When diaper maker DSG International (Thailand) wants to know what its customers are thinking, it often turns to Lazada, an e-commerce firm majority-owned by Alibaba Group Holding. “From (their) data, we know mothers sometimes browse at night, so we can offer flash sales when we know customers are browsing,” says Ambrose Chan, the Thai company’s CEO.
Southeast Asia is the world’s fastest-growing Internet market, home to 600 million consumers from Vietnam to Indonesia via Singapore, many of them tech- and social media-savvy. They are rapidly spending more time and money online. A Nielsen study in 2015 estimated Southeast Asia’s middle-class will hit 400 million by 2020, doubling from 2012.
Gross merchandise value of e-commerce in Southeast Asia will balloon to $65.5 billion by 2021, from $14.3 billion last year. Research firm Euromonitor forecasts Internet retailing in Indonesia, for example, will more than double to $6.2 billion by 2021, and Thailand will increase 85 percent to $2.8 billion.
Consumer goods firms, such as Unilever and Japanese cosmetics firm Shiseido, say the e-commerce boom allows them to push deeper into markets that can otherwise be difficult to understand and tough to penetrate due to poor retail networks and infrastructure.
“Data from Lazada has been used to position certain products where consumer preferences are different. For example, Thai customers like to buy diapers in special cartons, while Malaysians prefer multiple packs,” says Chan.
To reach more customers and get a better handle on their online behaviour, consumer goods companies are forging partnerships with e-commerce firms like Lazada and fashion website Zalora.
A customer who clicked on a 50 millilitre product may instead buy a smaller 30 ml product, said Pranay Mehra, vice president, digital and e-commerce at Shiseido Asia Pacific, noting that data and online selling experience can help firms bundle offers, decide on packaging and distribution, and influence where to set up a physical presence.
“This data is very powerful and very insightful, if used properly,” Mehra added.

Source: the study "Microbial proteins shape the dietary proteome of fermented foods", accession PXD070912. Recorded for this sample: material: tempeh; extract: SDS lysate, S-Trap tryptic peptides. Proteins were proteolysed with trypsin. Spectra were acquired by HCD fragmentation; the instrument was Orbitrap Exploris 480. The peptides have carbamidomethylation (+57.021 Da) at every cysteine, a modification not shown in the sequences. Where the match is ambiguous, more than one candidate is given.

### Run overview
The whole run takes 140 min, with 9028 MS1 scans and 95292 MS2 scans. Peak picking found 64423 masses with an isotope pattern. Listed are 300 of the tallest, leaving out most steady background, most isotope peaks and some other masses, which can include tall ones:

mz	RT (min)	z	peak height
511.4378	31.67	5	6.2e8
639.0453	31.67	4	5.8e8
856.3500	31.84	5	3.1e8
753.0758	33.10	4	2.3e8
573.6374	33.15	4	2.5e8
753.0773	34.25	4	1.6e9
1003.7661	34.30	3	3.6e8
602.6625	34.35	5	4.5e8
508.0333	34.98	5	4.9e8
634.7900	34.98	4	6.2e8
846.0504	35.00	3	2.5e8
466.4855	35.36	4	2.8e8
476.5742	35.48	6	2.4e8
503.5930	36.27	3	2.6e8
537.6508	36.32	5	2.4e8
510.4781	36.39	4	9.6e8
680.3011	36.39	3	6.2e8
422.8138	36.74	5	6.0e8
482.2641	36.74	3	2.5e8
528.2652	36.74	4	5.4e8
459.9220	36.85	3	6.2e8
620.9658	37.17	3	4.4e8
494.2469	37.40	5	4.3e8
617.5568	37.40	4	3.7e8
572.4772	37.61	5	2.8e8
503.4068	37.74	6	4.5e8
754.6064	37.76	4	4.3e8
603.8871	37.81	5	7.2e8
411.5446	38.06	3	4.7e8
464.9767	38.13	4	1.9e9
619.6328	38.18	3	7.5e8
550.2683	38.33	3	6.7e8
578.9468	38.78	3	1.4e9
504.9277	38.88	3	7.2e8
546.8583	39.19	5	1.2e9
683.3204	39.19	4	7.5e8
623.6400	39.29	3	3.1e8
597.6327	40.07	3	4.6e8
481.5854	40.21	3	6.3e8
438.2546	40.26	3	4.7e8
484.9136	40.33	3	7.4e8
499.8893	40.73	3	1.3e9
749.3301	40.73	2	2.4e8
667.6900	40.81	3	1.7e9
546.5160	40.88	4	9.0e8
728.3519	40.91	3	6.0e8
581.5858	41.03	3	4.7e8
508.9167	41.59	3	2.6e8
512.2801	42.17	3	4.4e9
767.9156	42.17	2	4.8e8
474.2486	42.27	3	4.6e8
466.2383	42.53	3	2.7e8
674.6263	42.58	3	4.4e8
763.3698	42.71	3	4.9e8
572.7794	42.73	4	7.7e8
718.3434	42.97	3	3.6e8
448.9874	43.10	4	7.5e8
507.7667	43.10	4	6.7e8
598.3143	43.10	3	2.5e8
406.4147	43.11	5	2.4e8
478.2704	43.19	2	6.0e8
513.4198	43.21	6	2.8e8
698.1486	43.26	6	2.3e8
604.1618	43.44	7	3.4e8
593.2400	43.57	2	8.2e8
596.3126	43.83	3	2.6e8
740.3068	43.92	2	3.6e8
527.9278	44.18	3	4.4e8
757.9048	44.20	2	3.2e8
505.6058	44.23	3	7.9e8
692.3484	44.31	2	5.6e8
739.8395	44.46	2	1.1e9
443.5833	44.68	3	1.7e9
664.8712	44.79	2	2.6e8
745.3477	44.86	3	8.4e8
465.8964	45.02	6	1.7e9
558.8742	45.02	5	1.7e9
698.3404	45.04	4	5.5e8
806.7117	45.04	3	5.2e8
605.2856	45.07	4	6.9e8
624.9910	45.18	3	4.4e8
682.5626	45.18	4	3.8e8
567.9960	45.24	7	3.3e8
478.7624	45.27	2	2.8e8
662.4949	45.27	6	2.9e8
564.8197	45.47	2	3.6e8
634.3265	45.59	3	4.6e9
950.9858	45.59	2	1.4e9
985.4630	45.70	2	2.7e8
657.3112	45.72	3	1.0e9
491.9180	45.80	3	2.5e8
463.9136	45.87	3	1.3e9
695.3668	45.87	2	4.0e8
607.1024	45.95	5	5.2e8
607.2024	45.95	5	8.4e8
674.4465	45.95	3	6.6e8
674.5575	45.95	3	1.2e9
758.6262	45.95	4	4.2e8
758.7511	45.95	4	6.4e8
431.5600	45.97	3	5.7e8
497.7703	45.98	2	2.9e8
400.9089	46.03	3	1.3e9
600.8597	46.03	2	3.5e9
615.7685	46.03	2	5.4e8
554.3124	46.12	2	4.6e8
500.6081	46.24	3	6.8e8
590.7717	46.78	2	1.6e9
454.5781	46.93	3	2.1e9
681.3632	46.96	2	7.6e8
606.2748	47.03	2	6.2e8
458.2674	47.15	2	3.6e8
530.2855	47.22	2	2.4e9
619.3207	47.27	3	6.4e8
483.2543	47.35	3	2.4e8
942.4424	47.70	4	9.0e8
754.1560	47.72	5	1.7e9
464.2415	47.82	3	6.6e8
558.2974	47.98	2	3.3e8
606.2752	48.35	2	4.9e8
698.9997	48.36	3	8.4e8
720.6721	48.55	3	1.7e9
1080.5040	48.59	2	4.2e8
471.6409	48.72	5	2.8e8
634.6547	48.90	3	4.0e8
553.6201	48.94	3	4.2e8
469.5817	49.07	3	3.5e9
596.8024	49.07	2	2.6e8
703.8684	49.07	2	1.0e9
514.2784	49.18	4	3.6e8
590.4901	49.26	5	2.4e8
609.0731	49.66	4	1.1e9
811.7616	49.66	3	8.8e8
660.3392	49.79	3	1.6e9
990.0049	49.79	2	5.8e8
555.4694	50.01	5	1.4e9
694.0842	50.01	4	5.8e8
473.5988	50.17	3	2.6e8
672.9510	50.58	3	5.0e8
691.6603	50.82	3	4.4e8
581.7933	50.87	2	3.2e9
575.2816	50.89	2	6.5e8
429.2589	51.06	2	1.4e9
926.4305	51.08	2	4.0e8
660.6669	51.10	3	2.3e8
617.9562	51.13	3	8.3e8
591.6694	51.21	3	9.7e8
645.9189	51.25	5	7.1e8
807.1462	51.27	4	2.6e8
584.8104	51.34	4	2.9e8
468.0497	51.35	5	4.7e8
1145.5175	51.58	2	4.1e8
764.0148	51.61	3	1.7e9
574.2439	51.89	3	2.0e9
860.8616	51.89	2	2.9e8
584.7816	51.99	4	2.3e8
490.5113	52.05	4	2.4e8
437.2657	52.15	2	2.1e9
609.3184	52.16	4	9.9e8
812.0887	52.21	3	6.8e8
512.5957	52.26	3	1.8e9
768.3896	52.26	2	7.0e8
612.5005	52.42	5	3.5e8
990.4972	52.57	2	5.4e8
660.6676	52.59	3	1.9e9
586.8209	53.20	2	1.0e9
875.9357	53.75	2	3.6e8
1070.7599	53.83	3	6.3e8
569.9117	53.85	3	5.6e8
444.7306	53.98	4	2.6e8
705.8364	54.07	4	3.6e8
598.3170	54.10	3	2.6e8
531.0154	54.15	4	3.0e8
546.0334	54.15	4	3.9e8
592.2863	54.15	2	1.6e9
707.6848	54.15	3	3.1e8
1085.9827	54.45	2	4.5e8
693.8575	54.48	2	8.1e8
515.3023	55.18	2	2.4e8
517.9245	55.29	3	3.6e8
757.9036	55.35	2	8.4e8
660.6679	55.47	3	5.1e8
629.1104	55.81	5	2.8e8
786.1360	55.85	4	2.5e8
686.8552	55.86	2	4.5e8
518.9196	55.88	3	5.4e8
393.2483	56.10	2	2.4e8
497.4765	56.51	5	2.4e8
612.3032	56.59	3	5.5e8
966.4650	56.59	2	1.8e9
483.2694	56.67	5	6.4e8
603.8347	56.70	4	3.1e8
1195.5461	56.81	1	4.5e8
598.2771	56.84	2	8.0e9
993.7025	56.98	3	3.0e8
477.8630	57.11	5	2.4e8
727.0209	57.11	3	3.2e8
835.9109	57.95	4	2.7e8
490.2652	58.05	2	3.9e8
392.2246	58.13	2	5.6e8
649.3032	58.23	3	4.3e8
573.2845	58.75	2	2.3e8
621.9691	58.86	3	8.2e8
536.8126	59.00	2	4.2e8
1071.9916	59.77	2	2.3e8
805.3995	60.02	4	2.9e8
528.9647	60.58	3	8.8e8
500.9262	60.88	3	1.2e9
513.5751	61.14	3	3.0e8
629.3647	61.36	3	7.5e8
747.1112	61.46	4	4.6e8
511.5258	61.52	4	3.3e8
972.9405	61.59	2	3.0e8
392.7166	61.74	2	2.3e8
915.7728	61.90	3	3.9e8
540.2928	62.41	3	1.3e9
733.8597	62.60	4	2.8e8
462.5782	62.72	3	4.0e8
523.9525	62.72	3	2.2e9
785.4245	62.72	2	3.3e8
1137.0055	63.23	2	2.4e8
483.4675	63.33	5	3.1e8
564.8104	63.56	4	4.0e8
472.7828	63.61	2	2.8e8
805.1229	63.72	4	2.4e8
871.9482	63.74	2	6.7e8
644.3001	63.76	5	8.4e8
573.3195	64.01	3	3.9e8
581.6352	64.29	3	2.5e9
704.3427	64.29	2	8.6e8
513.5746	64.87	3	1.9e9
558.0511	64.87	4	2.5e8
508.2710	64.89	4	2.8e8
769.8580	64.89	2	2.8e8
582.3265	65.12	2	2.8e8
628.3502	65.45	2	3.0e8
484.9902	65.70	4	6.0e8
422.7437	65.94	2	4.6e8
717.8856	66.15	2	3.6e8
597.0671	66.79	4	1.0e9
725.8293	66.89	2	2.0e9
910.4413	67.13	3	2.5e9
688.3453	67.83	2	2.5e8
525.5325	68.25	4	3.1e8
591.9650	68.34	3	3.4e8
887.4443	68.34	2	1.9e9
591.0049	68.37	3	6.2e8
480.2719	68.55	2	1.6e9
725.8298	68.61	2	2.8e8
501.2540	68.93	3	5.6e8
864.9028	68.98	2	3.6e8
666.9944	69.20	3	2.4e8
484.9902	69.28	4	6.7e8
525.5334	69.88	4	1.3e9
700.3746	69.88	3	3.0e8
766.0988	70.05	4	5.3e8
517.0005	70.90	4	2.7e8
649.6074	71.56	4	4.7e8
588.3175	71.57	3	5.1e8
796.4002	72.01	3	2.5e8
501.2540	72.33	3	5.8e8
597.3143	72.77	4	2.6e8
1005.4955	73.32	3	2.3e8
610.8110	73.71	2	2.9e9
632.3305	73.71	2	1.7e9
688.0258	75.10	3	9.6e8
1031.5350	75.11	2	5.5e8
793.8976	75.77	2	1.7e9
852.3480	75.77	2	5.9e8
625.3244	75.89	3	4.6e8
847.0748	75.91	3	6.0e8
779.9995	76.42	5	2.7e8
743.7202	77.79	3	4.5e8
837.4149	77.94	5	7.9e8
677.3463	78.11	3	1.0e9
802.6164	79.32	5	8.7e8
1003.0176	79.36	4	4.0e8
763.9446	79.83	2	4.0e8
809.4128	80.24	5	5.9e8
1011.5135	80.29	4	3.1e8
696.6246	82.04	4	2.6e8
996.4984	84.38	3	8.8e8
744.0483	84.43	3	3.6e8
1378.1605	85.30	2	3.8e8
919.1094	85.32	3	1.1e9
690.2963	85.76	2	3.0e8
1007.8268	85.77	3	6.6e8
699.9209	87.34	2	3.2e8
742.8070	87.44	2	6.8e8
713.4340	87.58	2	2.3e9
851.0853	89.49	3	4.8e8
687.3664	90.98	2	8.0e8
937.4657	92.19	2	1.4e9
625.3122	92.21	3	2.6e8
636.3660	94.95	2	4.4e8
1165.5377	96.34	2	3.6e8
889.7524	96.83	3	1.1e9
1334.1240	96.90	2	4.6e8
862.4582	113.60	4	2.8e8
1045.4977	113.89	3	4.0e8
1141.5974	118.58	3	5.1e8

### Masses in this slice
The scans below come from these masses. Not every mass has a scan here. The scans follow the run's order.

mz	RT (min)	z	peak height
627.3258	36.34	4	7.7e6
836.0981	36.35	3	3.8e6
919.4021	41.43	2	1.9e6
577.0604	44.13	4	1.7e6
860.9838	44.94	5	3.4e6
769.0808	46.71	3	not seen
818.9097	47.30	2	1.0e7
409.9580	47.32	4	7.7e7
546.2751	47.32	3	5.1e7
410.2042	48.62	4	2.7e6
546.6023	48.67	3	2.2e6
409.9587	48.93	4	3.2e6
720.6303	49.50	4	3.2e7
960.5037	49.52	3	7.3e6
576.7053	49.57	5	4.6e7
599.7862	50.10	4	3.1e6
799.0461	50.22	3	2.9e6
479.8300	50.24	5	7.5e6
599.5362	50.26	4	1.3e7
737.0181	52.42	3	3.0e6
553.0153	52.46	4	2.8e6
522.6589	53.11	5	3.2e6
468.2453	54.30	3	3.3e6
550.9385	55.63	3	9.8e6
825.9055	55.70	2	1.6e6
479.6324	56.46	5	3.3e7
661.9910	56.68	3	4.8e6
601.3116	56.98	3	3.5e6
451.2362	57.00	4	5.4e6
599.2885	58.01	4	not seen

Unilever, whose products range from Hellmann’s mayonnaise to Dove soap, said it is seeing more demand from rural consumers in developing markets like Indonesia and Vietnam.
“With all our e-commerce partners, we’re using data to help us find innovative solutions to unlock key barriers of high cost delivery and poor credit card penetration in remote areas,” said Anusha Babbar, e-commerce director at Unilever Southeast Asia and Australasia.
The conglomerate, which works with the likes of Singapore online grocer RedMart, Indonesia’s Blibli and Vietnam’s Tiki, said it introduced its St Ives skincare brand on Lazada after seeing a trend towards natural products and shopper search data.
“Traditional retailers will struggle to see customer behaviour,” said Lazada Thailand’s CEO, Alessandro Piscini. “We can tell if a customer is pregnant from their search behaviour.”
Lazada, he said, plans to use data science to help its merchants customise offers for specific customer groups based on age, gender and other preferences.
Zalora, which sells clothing and accessories online in markets including Singapore, Malaysia and Indonesia, said it was working on ad-hoc projects with some brands to help them understand their customers based on data.
Lazada and Zalora are among the few e-commerce platforms that operate in multiple Southeast Asian countries. But the region is becoming a new battleground as Amazon and JD.com make beachheads in Singapore and Thailand.
Lazada Thailand will focus on partnering with fast-moving consumer goods companies to maintain its lead, Piscini said, and is expanding its logistics footprint across a region that has poor roads, clogged cities and thousands of often remote islands. To be sure, online still contributes a tiny portion to consumer goods companies’ sales, but some local firms are going beyond partnerships and investing in their own e-commerce capabilities. — Reuters
Aradhana Aravindan & Chayut Setboonsarng